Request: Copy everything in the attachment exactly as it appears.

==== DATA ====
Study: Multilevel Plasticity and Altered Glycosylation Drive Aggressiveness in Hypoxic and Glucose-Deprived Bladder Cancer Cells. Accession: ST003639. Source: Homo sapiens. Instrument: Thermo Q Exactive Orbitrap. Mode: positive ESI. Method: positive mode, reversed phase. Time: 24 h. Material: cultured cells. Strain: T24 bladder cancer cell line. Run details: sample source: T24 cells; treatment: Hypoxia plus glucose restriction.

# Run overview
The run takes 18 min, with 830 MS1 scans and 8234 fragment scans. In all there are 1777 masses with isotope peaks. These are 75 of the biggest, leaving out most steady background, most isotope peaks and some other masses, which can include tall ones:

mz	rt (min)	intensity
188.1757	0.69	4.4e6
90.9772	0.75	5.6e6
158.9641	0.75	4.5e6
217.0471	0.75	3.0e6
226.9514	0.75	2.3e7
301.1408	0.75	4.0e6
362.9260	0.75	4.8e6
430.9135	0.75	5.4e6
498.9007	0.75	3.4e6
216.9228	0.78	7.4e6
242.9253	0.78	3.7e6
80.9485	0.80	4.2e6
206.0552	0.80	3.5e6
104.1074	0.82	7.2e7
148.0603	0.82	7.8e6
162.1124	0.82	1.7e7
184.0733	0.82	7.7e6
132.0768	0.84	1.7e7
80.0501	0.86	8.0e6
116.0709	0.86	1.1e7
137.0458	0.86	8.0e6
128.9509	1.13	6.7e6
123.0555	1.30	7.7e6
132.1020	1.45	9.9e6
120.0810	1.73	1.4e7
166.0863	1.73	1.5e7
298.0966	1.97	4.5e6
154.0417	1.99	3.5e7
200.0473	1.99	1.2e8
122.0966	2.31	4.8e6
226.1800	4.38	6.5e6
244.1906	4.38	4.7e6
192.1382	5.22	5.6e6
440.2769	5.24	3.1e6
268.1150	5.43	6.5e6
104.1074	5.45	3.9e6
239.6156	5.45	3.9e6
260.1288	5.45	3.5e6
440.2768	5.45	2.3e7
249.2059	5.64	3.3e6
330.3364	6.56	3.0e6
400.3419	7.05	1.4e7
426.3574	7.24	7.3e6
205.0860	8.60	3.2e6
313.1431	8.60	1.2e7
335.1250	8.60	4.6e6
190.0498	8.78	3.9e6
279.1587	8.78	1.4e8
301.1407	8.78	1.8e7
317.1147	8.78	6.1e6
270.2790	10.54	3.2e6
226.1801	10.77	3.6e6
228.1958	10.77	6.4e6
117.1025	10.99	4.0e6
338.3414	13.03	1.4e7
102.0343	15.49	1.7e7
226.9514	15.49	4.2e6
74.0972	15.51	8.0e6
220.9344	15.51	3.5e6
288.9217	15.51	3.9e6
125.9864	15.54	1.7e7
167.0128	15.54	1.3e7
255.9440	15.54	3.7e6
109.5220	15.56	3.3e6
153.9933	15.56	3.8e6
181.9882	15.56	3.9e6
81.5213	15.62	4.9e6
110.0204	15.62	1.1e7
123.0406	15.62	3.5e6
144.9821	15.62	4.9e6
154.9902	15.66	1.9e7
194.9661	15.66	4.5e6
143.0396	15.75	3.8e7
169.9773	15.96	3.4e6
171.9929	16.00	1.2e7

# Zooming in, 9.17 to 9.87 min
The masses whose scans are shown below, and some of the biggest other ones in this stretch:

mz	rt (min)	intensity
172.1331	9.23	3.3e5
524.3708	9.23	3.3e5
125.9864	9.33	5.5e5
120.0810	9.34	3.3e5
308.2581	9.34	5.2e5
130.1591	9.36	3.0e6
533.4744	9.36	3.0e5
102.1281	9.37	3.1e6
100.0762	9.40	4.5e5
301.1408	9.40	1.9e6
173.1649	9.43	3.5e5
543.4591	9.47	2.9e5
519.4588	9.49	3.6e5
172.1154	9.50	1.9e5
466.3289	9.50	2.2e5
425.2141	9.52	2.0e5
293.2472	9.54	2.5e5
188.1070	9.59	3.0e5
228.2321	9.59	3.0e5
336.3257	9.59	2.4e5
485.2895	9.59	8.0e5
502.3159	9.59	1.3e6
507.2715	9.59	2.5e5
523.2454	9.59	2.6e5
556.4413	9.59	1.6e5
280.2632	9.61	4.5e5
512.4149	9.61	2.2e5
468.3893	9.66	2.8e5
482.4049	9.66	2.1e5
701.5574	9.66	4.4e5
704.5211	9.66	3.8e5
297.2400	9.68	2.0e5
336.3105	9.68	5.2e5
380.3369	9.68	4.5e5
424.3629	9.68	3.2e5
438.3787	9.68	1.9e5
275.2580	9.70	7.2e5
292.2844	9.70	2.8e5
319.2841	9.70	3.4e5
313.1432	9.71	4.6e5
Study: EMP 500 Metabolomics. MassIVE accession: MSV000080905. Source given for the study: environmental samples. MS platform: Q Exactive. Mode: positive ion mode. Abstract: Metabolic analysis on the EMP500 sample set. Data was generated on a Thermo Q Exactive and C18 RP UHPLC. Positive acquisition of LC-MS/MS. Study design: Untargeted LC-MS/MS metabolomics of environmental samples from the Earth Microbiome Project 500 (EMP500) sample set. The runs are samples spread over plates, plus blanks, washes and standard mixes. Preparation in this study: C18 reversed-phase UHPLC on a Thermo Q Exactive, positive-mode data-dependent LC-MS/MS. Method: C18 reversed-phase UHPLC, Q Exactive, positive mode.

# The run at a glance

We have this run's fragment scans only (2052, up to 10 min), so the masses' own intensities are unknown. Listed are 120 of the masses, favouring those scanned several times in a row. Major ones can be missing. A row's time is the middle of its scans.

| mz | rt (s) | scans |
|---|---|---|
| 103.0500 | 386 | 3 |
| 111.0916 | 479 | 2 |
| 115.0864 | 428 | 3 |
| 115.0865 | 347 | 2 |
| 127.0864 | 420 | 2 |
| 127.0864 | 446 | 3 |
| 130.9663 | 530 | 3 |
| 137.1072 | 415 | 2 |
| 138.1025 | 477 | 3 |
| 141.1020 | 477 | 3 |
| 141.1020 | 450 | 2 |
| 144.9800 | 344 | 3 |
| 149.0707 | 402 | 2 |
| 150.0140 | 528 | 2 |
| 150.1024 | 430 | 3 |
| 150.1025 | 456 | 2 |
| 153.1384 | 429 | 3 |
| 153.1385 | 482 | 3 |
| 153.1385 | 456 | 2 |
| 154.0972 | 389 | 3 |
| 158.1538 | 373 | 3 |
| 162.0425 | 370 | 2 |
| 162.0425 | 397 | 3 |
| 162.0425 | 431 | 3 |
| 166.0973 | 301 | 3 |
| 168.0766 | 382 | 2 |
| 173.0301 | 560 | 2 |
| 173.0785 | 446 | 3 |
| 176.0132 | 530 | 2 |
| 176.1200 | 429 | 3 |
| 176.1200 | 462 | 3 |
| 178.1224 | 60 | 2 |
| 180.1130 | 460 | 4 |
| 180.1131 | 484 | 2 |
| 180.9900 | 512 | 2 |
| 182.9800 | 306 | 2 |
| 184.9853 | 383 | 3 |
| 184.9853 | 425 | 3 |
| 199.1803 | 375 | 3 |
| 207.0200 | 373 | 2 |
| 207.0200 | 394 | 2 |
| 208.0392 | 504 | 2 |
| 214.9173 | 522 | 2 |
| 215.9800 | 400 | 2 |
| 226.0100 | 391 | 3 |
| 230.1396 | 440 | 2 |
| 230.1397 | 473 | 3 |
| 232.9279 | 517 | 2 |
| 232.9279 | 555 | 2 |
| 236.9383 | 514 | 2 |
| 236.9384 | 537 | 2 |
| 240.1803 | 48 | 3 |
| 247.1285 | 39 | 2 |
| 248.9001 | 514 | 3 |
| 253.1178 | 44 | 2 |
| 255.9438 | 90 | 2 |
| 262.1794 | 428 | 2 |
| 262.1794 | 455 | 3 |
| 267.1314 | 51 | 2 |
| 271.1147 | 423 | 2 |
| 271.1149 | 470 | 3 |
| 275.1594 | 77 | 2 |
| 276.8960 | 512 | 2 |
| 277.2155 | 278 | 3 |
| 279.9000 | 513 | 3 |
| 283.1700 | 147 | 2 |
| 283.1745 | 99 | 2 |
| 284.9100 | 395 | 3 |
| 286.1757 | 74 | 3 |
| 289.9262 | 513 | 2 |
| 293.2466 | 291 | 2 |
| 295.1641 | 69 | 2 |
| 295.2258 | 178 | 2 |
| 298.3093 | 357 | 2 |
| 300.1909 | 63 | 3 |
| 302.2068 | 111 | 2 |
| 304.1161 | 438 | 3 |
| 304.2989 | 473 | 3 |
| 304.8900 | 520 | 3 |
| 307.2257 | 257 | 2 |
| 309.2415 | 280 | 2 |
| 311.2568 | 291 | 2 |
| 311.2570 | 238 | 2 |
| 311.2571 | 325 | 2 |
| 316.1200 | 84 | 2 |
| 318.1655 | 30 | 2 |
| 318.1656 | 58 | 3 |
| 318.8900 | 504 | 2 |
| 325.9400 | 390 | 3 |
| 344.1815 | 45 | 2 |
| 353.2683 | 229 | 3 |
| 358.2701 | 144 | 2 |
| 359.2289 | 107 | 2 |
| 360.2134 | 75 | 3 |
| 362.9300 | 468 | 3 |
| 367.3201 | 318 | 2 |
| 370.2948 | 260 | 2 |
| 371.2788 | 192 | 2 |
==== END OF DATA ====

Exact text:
Study: Multilevel Plasticity and Altered Glycosylation Drive Aggressiveness in Hypoxic and Glucose-Deprived Bladder Cancer Cells. Accession: ST003639. Source: Homo sapiens. Instrument: Thermo Q Exactive Orbitrap. Mode: positive ESI. Method: positive mode, reversed phase. Time: 24 h. Material: cultured cells. Strain: T24 bladder cancer cell line. Run details: sample source: T24 cells; treatment: Hypoxia plus glucose restriction.

# Run overview
The run takes 18 min, with 830 MS1 scans and 8234 fragment scans. In all there are 1777 masses with isotope peaks. These are 75 of the biggest, leaving out most steady background, most isotope peaks and some other masses, which can include tall ones:

mz	rt (min)	intensity
188.1757	0.69	4.4e6
90.9772	0.75	5.6e6
158.9641	0.75	4.5e6
217.0471	0.75	3.0e6
226.9514	0.75	2.3e7
301.1408	0.75	4.0e6
362.9260	0.75	4.8e6
430.9135	0.75	5.4e6
498.9007	0.75	3.4e6
216.9228	0.78	7.4e6
242.9253	0.78	3.7e6
80.9485	0.80	4.2e6
206.0552	0.80	3.5e6
104.1074	0.82	7.2e7
148.0603	0.82	7.8e6
162.1124	0.82	1.7e7
184.0733	0.82	7.7e6
132.0768	0.84	1.7e7
80.0501	0.86	8.0e6
116.0709	0.86	1.1e7
137.0458	0.86	8.0e6
128.9509	1.13	6.7e6
123.0555	1.30	7.7e6
132.1020	1.45	9.9e6
120.0810	1.73	1.4e7
166.0863	1.73	1.5e7
298.0966	1.97	4.5e6
154.0417	1.99	3.5e7
200.0473	1.99	1.2e8
122.0966	2.31	4.8e6
226.1800	4.38	6.5e6
244.1906	4.38	4.7e6
192.1382	5.22	5.6e6
440.2769	5.24	3.1e6
268.1150	5.43	6.5e6
104.1074	5.45	3.9e6
239.6156	5.45	3.9e6
260.1288	5.45	3.5e6
440.2768	5.45	2.3e7
249.2059	5.64	3.3e6
330.3364	6.56	3.0e6
400.3419	7.05	1.4e7
426.3574	7.24	7.3e6
205.0860	8.60	3.2e6
313.1431	8.60	1.2e7
335.1250	8.60	4.6e6
190.0498	8.78	3.9e6
279.1587	8.78	1.4e8
301.1407	8.78	1.8e7
317.1147	8.78	6.1e6
270.2790	10.54	3.2e6
226.1801	10.77	3.6e6
228.1958	10.77	6.4e6
117.1025	10.99	4.0e6
338.3414	13.03	1.4e7
102.0343	15.49	1.7e7
226.9514	15.49	4.2e6
74.0972	15.51	8.0e6
220.9344	15.51	3.5e6
288.9217	15.51	3.9e6
125.9864	15.54	1.7e7
167.0128	15.54	1.3e7
255.9440	15.54	3.7e6
109.5220	15.56	3.3e6
153.9933	15.56	3.8e6
181.9882	15.56	3.9e6
81.5213	15.62	4.9e6
110.0204	15.62	1.1e7
123.0406	15.62	3.5e6
144.9821	15.62	4.9e6
154.9902	15.66	1.9e7
194.9661	15.66	4.5e6
143.0396	15.75	3.8e7
169.9773	15.96	3.4e6
171.9929	16.00	1.2e7

# Zooming in, 9.17 to 9.87 min
The masses whose scans are shown below, and some of the biggest other ones in this stretch:

mz	rt (min)	intensity
172.1331	9.23	3.3e5
524.3708	9.23	3.3e5
125.9864	9.33	5.5e5
120.0810	9.34	3.3e5
308.2581	9.34	5.2e5
130.1591	9.36	3.0e6
533.4744	9.36	3.0e5
102.1281	9.37	3.1e6
100.0762	9.40	4.5e5
301.1408	9.40	1.9e6
173.1649	9.43	3.5e5
543.4591	9.47	2.9e5
519.4588	9.49	3.6e5
172.1154	9.50	1.9e5
466.3289	9.50	2.2e5
425.2141	9.52	2.0e5
293.2472	9.54	2.5e5
188.1070	9.59	3.0e5
228.2321	9.59	3.0e5
336.3257	9.59	2.4e5
485.2895	9.59	8.0e5
502.3159	9.59	1.3e6
507.2715	9.59	2.5e5
523.2454	9.59	2.6e5
556.4413	9.59	1.6e5
280.2632	9.61	4.5e5
512.4149	9.61	2.2e5
468.3893	9.66	2.8e5
482.4049	9.66	2.1e5
701.5574	9.66	4.4e5
704.5211	9.66	3.8e5
297.2400	9.68	2.0e5
336.3105	9.68	5.2e5
380.3369	9.68	4.5e5
424.3629	9.68	3.2e5
438.3787	9.68	1.9e5
275.2580	9.70	7.2e5
292.2844	9.70	2.8e5
319.2841	9.70	3.4e5
313.1432	9.71	4.6e5
Study: EMP 500 Metabolomics. MassIVE accession: MSV000080905. Source given for the study: environmental samples. MS platform: Q Exactive. Mode: positive ion mode. Abstract: Metabolic analysis on the EMP500 sample set. Data was generated on a Thermo Q Exactive and C18 RP UHPLC. Positive acquisition of LC-MS/MS. Study design: Untargeted LC-MS/MS metabolomics of environmental samples from the Earth Microbiome Project 500 (EMP500) sample set. The runs are samples spread over plates, plus blanks, washes and standard mixes. Preparation in this study: C18 reversed-phase UHPLC on a Thermo Q Exactive, positive-mode data-dependent LC-MS/MS. Method: C18 reversed-phase UHPLC, Q Exactive, positive mode.

# The run at a glance

We have this run's fragment scans only (2052, up to 10 min), so the masses' own intensities are unknown. Listed are 120 of the masses, favouring those scanned several times in a row. Major ones can be missing. A row's time is the middle of its scans.

| mz | rt (s) | scans |
|---|---|---|
| 103.0500 | 386 | 3 |
| 111.0916 | 479 | 2 |
| 115.0864 | 428 | 3 |
| 115.0865 | 347 | 2 |
| 127.0864 | 420 | 2 |
| 127.0864 | 446 | 3 |
| 130.9663 | 530 | 3 |
| 137.1072 | 415 | 2 |
| 138.1025 | 477 | 3 |
| 141.1020 | 477 | 3 |
| 141.1020 | 450 | 2 |
| 144.9800 | 344 | 3 |
| 149.0707 | 402 | 2 |
| 150.0140 | 528 | 2 |
| 150.1024 | 430 | 3 |
| 150.1025 | 456 | 2 |
| 153.1384 | 429 | 3 |
| 153.1385 | 482 | 3 |
| 153.1385 | 456 | 2 |
| 154.0972 | 389 | 3 |
| 158.1538 | 373 | 3 |
| 162.0425 | 370 | 2 |
| 162.0425 | 397 | 3 |
| 162.0425 | 431 | 3 |
| 166.0973 | 301 | 3 |
| 168.0766 | 382 | 2 |
| 173.0301 | 560 | 2 |
| 173.0785 | 446 | 3 |
| 176.0132 | 530 | 2 |
| 176.1200 | 429 | 3 |
| 176.1200 | 462 | 3 |
| 178.1224 | 60 | 2 |
| 180.1130 | 460 | 4 |
| 180.1131 | 484 | 2 |
| 180.9900 | 512 | 2 |
| 182.9800 | 306 | 2 |
| 184.9853 | 383 | 3 |
| 184.9853 | 425 | 3 |
| 199.1803 | 375 | 3 |
| 207.0200 | 373 | 2 |
| 207.0200 | 394 | 2 |
| 208.0392 | 504 | 2 |
| 214.9173 | 522 | 2 |
| 215.9800 | 400 | 2 |
| 226.0100 | 391 | 3 |
| 230.1396 | 440 | 2 |
| 230.1397 | 473 | 3 |
| 232.9279 | 517 | 2 |
| 232.9279 | 555 | 2 |
| 236.9383 | 514 | 2 |
| 236.9384 | 537 | 2 |
| 240.1803 | 48 | 3 |
| 247.1285 | 39 | 2 |
| 248.9001 | 514 | 3 |
| 253.1178 | 44 | 2 |
| 255.9438 | 90 | 2 |
| 262.1794 | 428 | 2 |
| 262.1794 | 455 | 3 |
| 267.1314 | 51 | 2 |
| 271.1147 | 423 | 2 |
| 271.1149 | 470 | 3 |
| 275.1594 | 77 | 2 |
| 276.8960 | 512 | 2 |
| 277.2155 | 278 | 3 |
| 279.9000 | 513 | 3 |
| 283.1700 | 147 | 2 |
| 283.1745 | 99 | 2 |
| 284.9100 | 395 | 3 |
| 286.1757 | 74 | 3 |
| 289.9262 | 513 | 2 |
| 293.2466 | 291 | 2 |
| 295.1641 | 69 | 2 |
| 295.2258 | 178 | 2 |
| 298.3093 | 357 | 2 |
| 300.1909 | 63 | 3 |
| 302.2068 | 111 | 2 |
| 304.1161 | 438 | 3 |
| 304.2989 | 473 | 3 |
| 304.8900 | 520 | 3 |
| 307.2257 | 257 | 2 |
| 309.2415 | 280 | 2 |
| 311.2568 | 291 | 2 |
| 311.2570 | 238 | 2 |
| 311.2571 | 325 | 2 |
| 316.1200 | 84 | 2 |
| 318.1655 | 30 | 2 |
| 318.1656 | 58 | 3 |
| 318.8900 | 504 | 2 |
| 325.9400 | 390 | 3 |
| 344.1815 | 45 | 2 |
| 353.2683 | 229 | 3 |
| 358.2701 | 144 | 2 |
| 359.2289 | 107 | 2 |
| 360.2134 | 75 | 3 |
| 362.9300 | 468 | 3 |
| 367.3201 | 318 | 2 |
| 370.2948 | 260 | 2 |
| 371.2788 | 192 | 2 |